'Data monger' fined $6k by privacy watchdog for selling personal data without notification or consent

SINGAPORE - Singapore's privacy watchdog has taken the first "data monger" here to task for breaching the Personal Data Protection Act (PDPA) since the law fully kicked in on July 2, 2014.

A data monger is someone who makes money from dealing in other people's personal data such as phone and NRIC numbers.

The Personal Data Protection Commission (PDPC) fined former telemarketer Sharon Assya Qadriyah Tang $6,000 on Jan 11 for selling personal data without notifying the individuals involved or obtaining their consent.

Tang started buying leads containing people's names, NRIC numbers, mobile numbers and annual income ranges sometime in 2012. It was meant to help her meet her sales targets as a telemarketer.

She paid between 20 and 30 cents to unknown sellers for each lead which contains the details of one person. It is not known if those who sold Tang the leads had obtained the personal data legitimately.

Even if the leads were obtained legitimately, consent from the involved individuals is required by law for a new purpose or for disclosure to another party. Tang had not obtained such consent or notified them before she resold the leads.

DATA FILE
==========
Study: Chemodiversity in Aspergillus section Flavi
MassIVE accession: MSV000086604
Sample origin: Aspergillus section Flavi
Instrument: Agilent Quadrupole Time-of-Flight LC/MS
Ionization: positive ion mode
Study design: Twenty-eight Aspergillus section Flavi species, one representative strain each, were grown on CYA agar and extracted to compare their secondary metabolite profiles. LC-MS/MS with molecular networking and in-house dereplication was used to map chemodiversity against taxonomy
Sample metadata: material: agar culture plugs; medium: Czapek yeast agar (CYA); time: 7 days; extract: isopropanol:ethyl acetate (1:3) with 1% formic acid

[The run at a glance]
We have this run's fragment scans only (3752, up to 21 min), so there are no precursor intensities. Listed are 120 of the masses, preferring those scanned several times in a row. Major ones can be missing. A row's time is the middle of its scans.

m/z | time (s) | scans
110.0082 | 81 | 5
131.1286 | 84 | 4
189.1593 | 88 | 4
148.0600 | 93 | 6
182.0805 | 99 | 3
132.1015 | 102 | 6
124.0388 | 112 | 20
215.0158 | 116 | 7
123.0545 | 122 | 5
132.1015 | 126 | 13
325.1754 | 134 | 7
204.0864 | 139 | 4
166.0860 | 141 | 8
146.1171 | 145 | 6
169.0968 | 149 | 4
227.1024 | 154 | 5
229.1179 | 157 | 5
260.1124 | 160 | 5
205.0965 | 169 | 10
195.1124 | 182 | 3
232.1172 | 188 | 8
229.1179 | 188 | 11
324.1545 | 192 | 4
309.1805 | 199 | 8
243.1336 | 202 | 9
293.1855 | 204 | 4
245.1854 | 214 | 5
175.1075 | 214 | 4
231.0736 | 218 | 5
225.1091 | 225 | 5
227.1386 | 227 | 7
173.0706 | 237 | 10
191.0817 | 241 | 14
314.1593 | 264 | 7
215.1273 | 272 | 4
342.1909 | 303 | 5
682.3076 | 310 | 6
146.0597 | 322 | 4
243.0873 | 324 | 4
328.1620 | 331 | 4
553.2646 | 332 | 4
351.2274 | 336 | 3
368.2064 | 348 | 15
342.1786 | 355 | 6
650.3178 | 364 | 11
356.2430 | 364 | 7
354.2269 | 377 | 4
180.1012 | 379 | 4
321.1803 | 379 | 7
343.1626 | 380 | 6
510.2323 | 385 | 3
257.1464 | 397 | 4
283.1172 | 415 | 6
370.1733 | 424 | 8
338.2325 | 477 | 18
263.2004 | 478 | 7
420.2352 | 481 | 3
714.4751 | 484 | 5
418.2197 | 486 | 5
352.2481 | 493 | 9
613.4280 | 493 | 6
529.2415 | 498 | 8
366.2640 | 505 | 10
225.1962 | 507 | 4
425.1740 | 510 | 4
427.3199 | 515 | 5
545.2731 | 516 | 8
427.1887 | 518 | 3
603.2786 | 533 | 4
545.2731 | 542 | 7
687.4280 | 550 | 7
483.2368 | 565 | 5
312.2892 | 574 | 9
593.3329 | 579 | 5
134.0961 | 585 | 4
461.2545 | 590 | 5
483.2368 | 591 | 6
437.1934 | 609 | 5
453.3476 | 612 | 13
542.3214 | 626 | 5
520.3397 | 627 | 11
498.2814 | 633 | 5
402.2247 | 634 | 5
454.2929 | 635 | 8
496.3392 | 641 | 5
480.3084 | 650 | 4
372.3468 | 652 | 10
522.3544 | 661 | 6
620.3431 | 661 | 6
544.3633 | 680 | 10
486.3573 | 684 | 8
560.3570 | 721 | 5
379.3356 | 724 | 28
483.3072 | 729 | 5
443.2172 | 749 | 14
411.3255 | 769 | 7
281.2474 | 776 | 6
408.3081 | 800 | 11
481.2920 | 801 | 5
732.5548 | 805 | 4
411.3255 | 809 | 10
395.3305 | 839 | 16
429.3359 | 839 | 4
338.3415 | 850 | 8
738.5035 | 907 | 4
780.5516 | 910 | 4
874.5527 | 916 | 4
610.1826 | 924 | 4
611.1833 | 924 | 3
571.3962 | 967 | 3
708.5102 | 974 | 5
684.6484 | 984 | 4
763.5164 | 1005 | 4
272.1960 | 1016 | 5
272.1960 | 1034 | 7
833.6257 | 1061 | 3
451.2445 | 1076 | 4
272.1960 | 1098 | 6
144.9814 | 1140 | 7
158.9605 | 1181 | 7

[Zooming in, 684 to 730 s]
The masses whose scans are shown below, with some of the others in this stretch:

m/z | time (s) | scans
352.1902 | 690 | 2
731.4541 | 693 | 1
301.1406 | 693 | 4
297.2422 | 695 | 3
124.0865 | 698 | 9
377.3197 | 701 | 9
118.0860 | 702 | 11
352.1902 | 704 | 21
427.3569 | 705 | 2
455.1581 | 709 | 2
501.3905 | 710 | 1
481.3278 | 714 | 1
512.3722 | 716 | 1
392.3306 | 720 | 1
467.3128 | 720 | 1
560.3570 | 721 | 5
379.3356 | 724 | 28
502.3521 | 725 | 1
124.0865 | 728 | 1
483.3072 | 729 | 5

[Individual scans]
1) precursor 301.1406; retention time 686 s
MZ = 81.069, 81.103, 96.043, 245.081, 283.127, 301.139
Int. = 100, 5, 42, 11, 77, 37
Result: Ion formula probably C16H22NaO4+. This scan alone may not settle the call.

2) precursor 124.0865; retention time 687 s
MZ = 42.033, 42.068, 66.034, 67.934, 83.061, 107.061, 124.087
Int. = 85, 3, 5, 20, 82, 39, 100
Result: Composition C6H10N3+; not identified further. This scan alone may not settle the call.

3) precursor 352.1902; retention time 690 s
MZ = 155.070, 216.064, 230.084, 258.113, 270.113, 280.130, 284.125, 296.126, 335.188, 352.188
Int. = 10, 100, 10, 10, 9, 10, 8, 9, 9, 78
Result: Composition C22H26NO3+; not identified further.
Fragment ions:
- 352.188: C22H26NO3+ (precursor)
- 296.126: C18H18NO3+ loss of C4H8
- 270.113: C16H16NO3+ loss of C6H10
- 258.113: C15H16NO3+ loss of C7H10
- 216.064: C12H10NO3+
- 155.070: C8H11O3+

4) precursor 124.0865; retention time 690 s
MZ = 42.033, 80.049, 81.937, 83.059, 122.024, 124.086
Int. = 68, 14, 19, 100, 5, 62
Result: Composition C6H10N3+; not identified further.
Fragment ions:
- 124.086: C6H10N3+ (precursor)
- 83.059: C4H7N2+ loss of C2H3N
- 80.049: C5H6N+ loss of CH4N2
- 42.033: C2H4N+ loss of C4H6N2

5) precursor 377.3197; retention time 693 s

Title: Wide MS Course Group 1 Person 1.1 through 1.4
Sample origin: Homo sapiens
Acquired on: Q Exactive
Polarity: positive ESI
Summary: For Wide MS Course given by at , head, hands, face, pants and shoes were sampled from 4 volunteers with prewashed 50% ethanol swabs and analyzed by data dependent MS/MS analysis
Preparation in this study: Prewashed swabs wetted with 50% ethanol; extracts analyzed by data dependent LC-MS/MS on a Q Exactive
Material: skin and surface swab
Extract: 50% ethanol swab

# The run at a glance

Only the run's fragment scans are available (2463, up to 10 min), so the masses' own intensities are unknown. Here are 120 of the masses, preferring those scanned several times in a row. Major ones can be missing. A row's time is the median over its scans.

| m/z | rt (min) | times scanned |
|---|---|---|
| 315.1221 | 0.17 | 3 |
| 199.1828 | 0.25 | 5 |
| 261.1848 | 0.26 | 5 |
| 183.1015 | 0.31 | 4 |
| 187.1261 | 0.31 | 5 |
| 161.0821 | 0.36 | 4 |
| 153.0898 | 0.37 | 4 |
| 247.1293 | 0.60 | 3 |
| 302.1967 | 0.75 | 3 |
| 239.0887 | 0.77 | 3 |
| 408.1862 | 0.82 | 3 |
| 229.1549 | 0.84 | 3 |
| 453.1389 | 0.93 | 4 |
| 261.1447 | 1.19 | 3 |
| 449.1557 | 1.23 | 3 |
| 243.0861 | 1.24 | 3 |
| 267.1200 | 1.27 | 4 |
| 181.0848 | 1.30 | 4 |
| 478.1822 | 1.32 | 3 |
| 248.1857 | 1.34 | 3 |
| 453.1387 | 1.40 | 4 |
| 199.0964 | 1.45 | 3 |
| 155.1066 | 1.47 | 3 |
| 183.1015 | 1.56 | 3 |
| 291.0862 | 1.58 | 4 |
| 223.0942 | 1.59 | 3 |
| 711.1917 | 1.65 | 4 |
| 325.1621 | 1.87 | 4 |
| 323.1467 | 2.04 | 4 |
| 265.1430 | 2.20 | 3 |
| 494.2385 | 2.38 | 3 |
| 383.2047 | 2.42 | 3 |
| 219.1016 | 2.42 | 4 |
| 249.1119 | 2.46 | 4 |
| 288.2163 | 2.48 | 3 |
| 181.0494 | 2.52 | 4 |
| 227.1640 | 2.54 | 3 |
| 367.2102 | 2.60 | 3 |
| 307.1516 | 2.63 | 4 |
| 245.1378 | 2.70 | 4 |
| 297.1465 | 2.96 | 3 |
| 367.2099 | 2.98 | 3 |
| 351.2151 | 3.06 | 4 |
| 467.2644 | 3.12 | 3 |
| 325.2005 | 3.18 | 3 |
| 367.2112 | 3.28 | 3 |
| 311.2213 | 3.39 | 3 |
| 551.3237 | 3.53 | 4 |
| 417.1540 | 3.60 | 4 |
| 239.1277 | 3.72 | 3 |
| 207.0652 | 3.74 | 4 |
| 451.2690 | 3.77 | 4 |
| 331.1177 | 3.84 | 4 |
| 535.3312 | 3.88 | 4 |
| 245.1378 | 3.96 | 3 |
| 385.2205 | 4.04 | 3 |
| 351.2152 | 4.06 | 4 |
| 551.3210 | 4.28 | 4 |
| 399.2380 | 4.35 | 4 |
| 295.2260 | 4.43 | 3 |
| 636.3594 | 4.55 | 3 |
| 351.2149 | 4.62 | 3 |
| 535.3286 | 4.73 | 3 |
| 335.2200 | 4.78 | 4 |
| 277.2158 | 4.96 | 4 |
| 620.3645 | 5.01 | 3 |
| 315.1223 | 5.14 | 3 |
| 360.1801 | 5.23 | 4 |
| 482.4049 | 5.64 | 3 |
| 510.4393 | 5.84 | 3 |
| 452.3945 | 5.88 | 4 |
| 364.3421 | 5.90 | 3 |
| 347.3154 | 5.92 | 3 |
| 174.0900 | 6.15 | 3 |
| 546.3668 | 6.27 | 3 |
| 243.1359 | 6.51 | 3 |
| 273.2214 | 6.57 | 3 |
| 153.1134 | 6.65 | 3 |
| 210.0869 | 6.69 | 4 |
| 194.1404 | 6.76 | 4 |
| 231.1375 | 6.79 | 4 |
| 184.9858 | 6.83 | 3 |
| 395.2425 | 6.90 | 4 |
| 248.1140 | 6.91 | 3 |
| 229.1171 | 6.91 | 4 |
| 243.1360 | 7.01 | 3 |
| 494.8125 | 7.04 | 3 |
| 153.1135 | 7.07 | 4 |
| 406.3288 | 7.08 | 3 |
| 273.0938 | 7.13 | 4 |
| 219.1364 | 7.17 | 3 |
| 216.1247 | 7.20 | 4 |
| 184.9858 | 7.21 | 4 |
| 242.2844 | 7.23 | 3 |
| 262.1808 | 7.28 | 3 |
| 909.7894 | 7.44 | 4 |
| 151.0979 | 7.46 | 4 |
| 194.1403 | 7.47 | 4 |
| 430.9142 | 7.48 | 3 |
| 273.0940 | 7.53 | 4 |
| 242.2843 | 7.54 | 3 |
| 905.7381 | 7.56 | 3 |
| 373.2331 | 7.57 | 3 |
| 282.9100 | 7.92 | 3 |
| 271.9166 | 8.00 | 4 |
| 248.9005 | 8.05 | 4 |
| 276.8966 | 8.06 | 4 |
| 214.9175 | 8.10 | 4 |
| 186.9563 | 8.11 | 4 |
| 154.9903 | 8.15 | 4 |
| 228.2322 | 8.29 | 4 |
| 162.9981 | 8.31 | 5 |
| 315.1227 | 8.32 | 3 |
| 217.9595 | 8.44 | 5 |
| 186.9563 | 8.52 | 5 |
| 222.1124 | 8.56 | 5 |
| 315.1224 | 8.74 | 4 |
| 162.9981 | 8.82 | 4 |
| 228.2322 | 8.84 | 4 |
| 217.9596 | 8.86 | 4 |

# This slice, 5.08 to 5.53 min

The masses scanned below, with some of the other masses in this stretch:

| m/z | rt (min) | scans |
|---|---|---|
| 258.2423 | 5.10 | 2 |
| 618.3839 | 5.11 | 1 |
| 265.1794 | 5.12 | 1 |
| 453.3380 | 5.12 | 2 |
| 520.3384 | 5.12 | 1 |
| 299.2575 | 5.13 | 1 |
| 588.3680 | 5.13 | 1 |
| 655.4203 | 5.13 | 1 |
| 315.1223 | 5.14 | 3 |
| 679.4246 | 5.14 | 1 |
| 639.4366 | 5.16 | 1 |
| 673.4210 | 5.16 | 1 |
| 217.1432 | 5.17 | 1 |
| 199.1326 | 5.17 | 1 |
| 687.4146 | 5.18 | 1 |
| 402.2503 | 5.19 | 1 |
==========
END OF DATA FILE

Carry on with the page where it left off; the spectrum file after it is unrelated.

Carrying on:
Her last purchase was in June 2014, by which time she had accumulated about 30,990 leads stored in Microsoft Excel spreadsheets.

From 2012 through February last year (2017), she resold the database for up to 10 times more - for between 5 cents to 20 cents per lead. Moonlighting earned her a profit of $5,000.

The PDPC said that Tang "had used means to obscure her identity when she was selling the leads, which is indicative of a guilty conscience and of a premeditated and deliberate contravention of the PDPA".

The PDPC added: "The profiteering from the sales of personal data by organisations at the expense of consumer or individuals is the very kind of activity which the PDPA seeks to curb, and hence, must be severely dealt with."

The exact penalty was determined to adequately reflect the seriousness of the breach without imposing "a crushing burden" on Tang as she and her husband were earning modest salaries and had a child to support, PDPC said.

Tang also admitted to the wrongdoing and fully cooperated with the PDPC's investigations.

Some of the industry methods for mining personal data include contests, lucky draws, seminars and surveys. But when stricter privacy rules kick in this year (2018), consumers will be able to refuse to hand over their NRIC details. Instead, the onus will be on providers to use other methods to identify consumers.

The PDPC has fined 22 organisations - one of them twice - a total of $216,500 over the past two years for security breaches that exposed the personal details of Singaporeans. Another 23 organisations have been censured for their shortcomings to date.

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